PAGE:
Condom Coats and Courrèges: Emma Stone Gets the Story Behind Her Favorite Poor Things Looks

Behind the Scenes with Emma Stone for Poor Things. Photography courtesy of Searchlight Pictures.

From the moment it premiered at the Venice Film Festival, Poor Things has been the movie everyone wants to see and no one can stop talking about. Yorgos Lanthimos’ strange and sumptuous story of Bella Baxter, a reanimated woman with the brain of a child discovering the world, in all its wonder and horror, offers a lot to contemplate and even more to look at, imagining a gothic 19-century Europe filtered through a dreamy steampunk lens. At the forefront of this vision are the clothes, a concoction that melds Victorian tradition with space-age futurism. The talent behind the wardrobe, costume designer Holly Waddington, spoke to her star Emma Stone about how she pulled it off. 



EMMA STONE: Hi, Holly!


STONE: Nice to see you! It feels like it’s been like a decade.

WADDINGTON: I know! Where are you now?

STONE: We’re out in Long Island until the end of the month. 

WADDINGTON: Lovely. So the film, I love it. Are you happy with it?

STONE: I love it so, so much. 

WADDINGTON: I was really—I shouldn’t say surprised because obviously Yorgos [Lanthimos] was going to craft it so beautifully. But I was very moved by it. Your performance is extraordinary. The whole thing feels really epic.

STONE: It feels like a movie that you need to watch more than once because there’s so much going on visually. But Holly, this is about you, and we need to talk about what you did here. I was amazed by all of the creativity that was happening leading up to creating the costumes, but to see it onscreen was mind-blowing. I have some questions that I wrote down and I don’t know how to get into it in a casual way because I’m not a journalist, but I’m going to try. First off, how did you get involved?

WADDINGTON: I’d been working with Tony McNamara on The Great, and that was how I met Yorgos. I was already a huge fan of his work and was excited about the possibility of meeting him. Then I had to do some concept work for him. We would exchange a lot of ideas. After a long time of doing this, I was offered the job. We spent a lot of time coming up with very far-reaching ideas. Some of the renditions of what we were coming up with were nothing like what we ended up with. It was much more extreme, much more sci-fi.

STONE: I remember when we had that first try-on in Athens.

WADDINGTON: But even before then, we really blew it all out of the water and then started to calm it down into something that served the story. 

STONE: Not to jump ahead too much, but the way that Bella evolves through her wardrobe, is so specific. We’ve obviously talked about this extensively, but for our reader, how did you parse through the beginning of her life to her full adulthood? 

WADDINGTON: The beginning, I love that whole part, because she’s in a woman’s body, but she’s experiencing the world with the physicality and mind of a child. So the idea was to create an incongruous wardrobe that was as if she’d been dressed by Mrs. Prim in the morning. But when you have children, they just lose their clothes. Even if you dress them properly at 8 in the morning, by 10, bits are missing, underpants are on the head, they’ve got bits of fancy costumes on. So I liked this idea of it all disassembling. Going to that initial image where she’s at the piano in knickers and the big massive thingy, I thought we were going to make her really composed, like a lady. But then the decision, which was made quite close to the filming, was to start with this quite disassembled language. I really enjoyed putting that together. Things like that bubbly bustle that she wears.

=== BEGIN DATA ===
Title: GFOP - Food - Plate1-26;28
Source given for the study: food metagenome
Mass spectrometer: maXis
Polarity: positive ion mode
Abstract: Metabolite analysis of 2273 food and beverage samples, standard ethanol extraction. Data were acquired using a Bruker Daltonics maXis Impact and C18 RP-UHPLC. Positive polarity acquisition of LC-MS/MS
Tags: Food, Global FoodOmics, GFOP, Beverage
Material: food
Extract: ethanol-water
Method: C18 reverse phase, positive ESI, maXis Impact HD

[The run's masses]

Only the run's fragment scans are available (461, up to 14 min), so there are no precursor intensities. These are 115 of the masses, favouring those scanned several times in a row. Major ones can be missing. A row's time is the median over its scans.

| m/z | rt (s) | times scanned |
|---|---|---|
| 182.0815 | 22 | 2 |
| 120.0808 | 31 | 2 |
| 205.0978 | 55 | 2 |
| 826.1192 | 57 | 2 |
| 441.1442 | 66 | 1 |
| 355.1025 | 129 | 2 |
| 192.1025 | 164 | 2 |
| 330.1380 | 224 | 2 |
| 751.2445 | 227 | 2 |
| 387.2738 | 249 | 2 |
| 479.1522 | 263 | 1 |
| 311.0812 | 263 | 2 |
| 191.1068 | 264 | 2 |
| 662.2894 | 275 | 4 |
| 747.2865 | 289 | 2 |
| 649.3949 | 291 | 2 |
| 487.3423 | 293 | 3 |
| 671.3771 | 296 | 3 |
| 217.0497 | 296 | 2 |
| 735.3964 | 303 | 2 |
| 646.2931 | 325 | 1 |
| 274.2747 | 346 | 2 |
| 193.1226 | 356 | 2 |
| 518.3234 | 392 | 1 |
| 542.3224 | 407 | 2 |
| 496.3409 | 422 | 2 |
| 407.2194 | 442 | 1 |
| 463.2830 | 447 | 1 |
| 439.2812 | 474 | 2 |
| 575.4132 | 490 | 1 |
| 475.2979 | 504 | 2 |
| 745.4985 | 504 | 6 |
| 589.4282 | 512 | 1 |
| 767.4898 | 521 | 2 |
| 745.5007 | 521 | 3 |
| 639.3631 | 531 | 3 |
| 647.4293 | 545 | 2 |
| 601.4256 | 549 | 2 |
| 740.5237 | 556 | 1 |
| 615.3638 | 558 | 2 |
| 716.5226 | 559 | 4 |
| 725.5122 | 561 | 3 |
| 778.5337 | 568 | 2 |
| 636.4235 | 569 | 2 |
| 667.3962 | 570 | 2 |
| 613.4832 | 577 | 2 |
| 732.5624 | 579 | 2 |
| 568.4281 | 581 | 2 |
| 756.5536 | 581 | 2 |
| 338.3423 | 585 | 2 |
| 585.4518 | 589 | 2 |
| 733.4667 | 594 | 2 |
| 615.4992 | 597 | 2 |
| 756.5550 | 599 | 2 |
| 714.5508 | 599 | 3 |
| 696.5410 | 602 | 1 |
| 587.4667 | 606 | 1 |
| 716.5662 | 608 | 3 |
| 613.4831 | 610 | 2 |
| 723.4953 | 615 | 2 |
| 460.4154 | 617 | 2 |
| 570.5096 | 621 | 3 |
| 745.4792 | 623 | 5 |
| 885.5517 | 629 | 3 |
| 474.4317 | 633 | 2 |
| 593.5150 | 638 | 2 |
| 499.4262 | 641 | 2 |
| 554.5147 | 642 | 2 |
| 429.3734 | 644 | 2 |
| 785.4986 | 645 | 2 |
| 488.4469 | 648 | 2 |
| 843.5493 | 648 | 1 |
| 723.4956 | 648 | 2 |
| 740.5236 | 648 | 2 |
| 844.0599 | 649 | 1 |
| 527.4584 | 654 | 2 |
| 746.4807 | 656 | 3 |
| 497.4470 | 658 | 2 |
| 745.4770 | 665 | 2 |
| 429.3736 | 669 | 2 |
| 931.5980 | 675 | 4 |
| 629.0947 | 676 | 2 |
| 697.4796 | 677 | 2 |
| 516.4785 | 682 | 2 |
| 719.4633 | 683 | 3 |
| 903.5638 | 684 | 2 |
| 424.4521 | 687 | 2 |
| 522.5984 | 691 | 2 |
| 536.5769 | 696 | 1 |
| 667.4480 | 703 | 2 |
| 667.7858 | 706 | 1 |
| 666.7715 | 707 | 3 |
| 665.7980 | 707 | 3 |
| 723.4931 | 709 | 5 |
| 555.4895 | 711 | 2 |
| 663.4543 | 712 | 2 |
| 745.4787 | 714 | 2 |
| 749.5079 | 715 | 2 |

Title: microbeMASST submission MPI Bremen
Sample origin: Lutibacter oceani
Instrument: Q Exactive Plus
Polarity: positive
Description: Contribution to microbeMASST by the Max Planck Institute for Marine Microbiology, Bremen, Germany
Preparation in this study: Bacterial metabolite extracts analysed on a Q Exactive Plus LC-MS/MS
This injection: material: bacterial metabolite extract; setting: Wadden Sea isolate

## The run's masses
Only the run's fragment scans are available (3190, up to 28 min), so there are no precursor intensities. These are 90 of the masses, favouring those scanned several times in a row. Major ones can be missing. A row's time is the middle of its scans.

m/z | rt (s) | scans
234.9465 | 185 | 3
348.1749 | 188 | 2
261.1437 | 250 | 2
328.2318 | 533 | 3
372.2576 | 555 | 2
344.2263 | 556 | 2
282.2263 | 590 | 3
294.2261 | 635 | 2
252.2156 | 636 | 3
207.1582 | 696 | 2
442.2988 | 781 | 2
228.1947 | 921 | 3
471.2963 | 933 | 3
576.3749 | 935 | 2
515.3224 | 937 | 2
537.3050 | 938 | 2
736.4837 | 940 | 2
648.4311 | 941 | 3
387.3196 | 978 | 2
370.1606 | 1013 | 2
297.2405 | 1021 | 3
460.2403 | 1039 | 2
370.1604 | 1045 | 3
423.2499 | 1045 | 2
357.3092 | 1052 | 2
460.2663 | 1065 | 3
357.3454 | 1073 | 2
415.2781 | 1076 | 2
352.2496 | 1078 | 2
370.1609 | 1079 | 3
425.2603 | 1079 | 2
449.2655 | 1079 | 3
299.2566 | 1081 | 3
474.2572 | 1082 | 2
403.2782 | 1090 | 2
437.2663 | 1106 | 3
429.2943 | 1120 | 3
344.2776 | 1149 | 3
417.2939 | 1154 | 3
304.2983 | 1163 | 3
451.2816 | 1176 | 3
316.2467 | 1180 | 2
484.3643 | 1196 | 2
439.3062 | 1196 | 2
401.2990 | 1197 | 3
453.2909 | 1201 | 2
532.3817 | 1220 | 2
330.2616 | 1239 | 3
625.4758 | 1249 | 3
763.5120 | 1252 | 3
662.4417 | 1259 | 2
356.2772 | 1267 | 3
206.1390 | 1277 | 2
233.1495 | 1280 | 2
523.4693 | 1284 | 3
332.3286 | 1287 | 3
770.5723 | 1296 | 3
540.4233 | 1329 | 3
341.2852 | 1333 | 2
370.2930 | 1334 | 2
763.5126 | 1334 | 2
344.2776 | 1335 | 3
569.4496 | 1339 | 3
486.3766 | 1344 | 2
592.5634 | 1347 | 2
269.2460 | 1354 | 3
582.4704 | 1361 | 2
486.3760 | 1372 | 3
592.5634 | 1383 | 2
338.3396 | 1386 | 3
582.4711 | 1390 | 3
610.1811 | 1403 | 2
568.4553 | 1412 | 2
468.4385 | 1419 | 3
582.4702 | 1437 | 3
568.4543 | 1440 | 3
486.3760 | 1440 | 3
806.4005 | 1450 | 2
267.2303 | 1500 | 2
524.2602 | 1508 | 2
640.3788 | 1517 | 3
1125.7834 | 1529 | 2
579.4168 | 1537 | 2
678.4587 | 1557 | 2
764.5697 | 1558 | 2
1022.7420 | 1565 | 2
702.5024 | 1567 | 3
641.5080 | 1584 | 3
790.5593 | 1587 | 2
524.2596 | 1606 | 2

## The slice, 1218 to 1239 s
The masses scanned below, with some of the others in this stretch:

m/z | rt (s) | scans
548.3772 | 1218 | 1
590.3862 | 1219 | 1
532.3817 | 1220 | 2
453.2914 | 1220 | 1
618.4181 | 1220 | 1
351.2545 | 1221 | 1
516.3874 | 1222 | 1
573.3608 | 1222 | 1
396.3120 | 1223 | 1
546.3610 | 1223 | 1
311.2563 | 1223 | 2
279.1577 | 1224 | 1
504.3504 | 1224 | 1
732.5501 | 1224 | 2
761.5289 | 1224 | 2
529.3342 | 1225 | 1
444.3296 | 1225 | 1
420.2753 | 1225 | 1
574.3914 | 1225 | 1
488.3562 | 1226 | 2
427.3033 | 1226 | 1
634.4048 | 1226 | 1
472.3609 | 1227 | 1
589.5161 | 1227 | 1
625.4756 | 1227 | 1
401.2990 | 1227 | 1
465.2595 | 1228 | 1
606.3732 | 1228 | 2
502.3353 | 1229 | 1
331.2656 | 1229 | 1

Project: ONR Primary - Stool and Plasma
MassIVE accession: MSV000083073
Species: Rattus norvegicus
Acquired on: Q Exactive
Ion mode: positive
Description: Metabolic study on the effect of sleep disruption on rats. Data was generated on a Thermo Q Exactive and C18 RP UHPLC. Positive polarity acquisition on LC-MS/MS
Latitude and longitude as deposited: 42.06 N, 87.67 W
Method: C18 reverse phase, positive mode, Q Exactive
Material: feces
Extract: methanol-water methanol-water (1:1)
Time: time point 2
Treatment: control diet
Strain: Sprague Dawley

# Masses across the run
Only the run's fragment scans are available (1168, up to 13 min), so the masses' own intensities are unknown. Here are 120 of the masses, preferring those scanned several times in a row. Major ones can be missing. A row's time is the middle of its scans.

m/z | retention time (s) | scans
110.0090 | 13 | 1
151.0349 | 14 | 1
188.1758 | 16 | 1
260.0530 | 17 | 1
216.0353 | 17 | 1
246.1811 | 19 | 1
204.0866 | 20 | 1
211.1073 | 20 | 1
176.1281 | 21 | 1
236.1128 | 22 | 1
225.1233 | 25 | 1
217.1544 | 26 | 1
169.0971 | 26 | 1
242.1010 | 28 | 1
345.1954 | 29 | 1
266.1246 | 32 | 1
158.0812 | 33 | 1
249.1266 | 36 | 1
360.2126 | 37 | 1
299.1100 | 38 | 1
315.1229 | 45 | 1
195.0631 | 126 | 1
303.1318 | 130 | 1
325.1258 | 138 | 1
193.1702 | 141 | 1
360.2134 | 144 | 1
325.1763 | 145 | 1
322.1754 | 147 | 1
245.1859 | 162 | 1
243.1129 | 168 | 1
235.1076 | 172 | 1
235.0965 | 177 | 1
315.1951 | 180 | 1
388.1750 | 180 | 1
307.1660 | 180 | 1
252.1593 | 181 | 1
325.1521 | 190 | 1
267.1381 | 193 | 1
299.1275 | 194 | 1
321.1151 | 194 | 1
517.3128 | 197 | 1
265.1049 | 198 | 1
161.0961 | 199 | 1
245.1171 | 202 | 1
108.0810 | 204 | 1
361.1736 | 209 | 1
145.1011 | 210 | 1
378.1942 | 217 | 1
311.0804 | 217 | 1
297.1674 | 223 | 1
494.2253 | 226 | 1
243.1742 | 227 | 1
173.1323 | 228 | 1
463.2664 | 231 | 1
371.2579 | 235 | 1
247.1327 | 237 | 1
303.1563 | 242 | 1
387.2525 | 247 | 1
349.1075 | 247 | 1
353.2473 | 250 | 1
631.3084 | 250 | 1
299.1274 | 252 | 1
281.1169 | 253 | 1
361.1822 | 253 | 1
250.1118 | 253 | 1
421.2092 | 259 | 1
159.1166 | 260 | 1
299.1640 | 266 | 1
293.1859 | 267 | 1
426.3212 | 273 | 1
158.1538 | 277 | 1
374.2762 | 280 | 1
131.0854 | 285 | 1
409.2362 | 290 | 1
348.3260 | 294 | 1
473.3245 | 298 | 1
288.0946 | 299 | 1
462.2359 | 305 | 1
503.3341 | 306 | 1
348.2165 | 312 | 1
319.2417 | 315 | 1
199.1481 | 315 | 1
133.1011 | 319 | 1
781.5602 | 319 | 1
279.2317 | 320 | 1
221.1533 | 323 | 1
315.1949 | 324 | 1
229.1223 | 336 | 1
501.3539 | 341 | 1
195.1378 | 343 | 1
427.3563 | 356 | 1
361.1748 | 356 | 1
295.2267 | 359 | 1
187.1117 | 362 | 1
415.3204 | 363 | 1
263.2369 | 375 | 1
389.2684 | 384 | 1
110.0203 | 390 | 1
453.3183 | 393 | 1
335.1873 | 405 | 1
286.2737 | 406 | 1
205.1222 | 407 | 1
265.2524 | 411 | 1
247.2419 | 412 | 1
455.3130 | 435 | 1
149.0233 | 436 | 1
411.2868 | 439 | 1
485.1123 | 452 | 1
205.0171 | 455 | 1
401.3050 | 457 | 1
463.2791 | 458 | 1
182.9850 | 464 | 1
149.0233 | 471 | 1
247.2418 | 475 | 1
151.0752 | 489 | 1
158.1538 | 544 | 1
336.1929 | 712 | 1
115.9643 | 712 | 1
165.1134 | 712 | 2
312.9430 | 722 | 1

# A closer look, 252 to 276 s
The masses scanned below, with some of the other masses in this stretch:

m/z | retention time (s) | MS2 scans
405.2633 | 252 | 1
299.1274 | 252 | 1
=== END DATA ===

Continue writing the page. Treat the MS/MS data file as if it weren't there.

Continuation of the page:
STONE: I love that so much. Out in the garden with the knickers, the bubble tail, and the sunglasses.

WADDINGTON: It’s taking things that are very period and recomposing them in a sort of messy, playful way. Then there had to be this transformation into leaving home, so the idea was that she’d been dressed by Mrs. Prim in the traveling look, that’s all quite complete when they go to the oyster bar, but because she doesn’t have her maid with her anymore, the next time she goes out after they’ve had sex in the hotel, she just doesn’t put the skirt back on. So she’s in her knickers. Then that little ruffly thing that’s like a Victorian partlet, she just wears it like a crop top with a see-through petticoat. So there’s this whole journey where she’s getting it all wrong, but actually it looks really good.

STONE: It’s so good.

WADDINGTON: Those costumes are all very skewered. She’s got bits of things that should go under a blouse with a dressing gown in a hotel dining room. I’m just mixing it all up, which is not at all Victorian. Then she ends up in Paris in that condom coat, and then she has sex in it, and it’s like she’s in this giant condom. Then the next stage is this brothel wardrobe, then the student look, which was that jacket without the skirt. I think that was your idea.

STONE: I love that jacket so much.

WADDINGTON: Do you remember when we did the fitting, we were looking at the jackets and you just had your boots on. You just looked and said, should I just wear it like this?

STONE: It’s so great, and makes so much sense for her in that moment, piecing everything together on her own. But actually it’s evolving in Alexandria, which is a huge turning point for Bella, realizing there is pain and death in the world. It’s a real adultifying moment for her. She’s wearing that extremely beautiful, white piece at that moment, too, only for her whole world to break apart.

WADDINGTON: I remember having the conversation with Yorgos that it was very important that when she sees all of this extreme misery and sadness, that she isn’t in a playful costume, that she’s actually in something quite proper. That’s probably the only time we see her in a ladylike outfit, as if we were doing period drama. Even the wedding dress is missing a petticoat.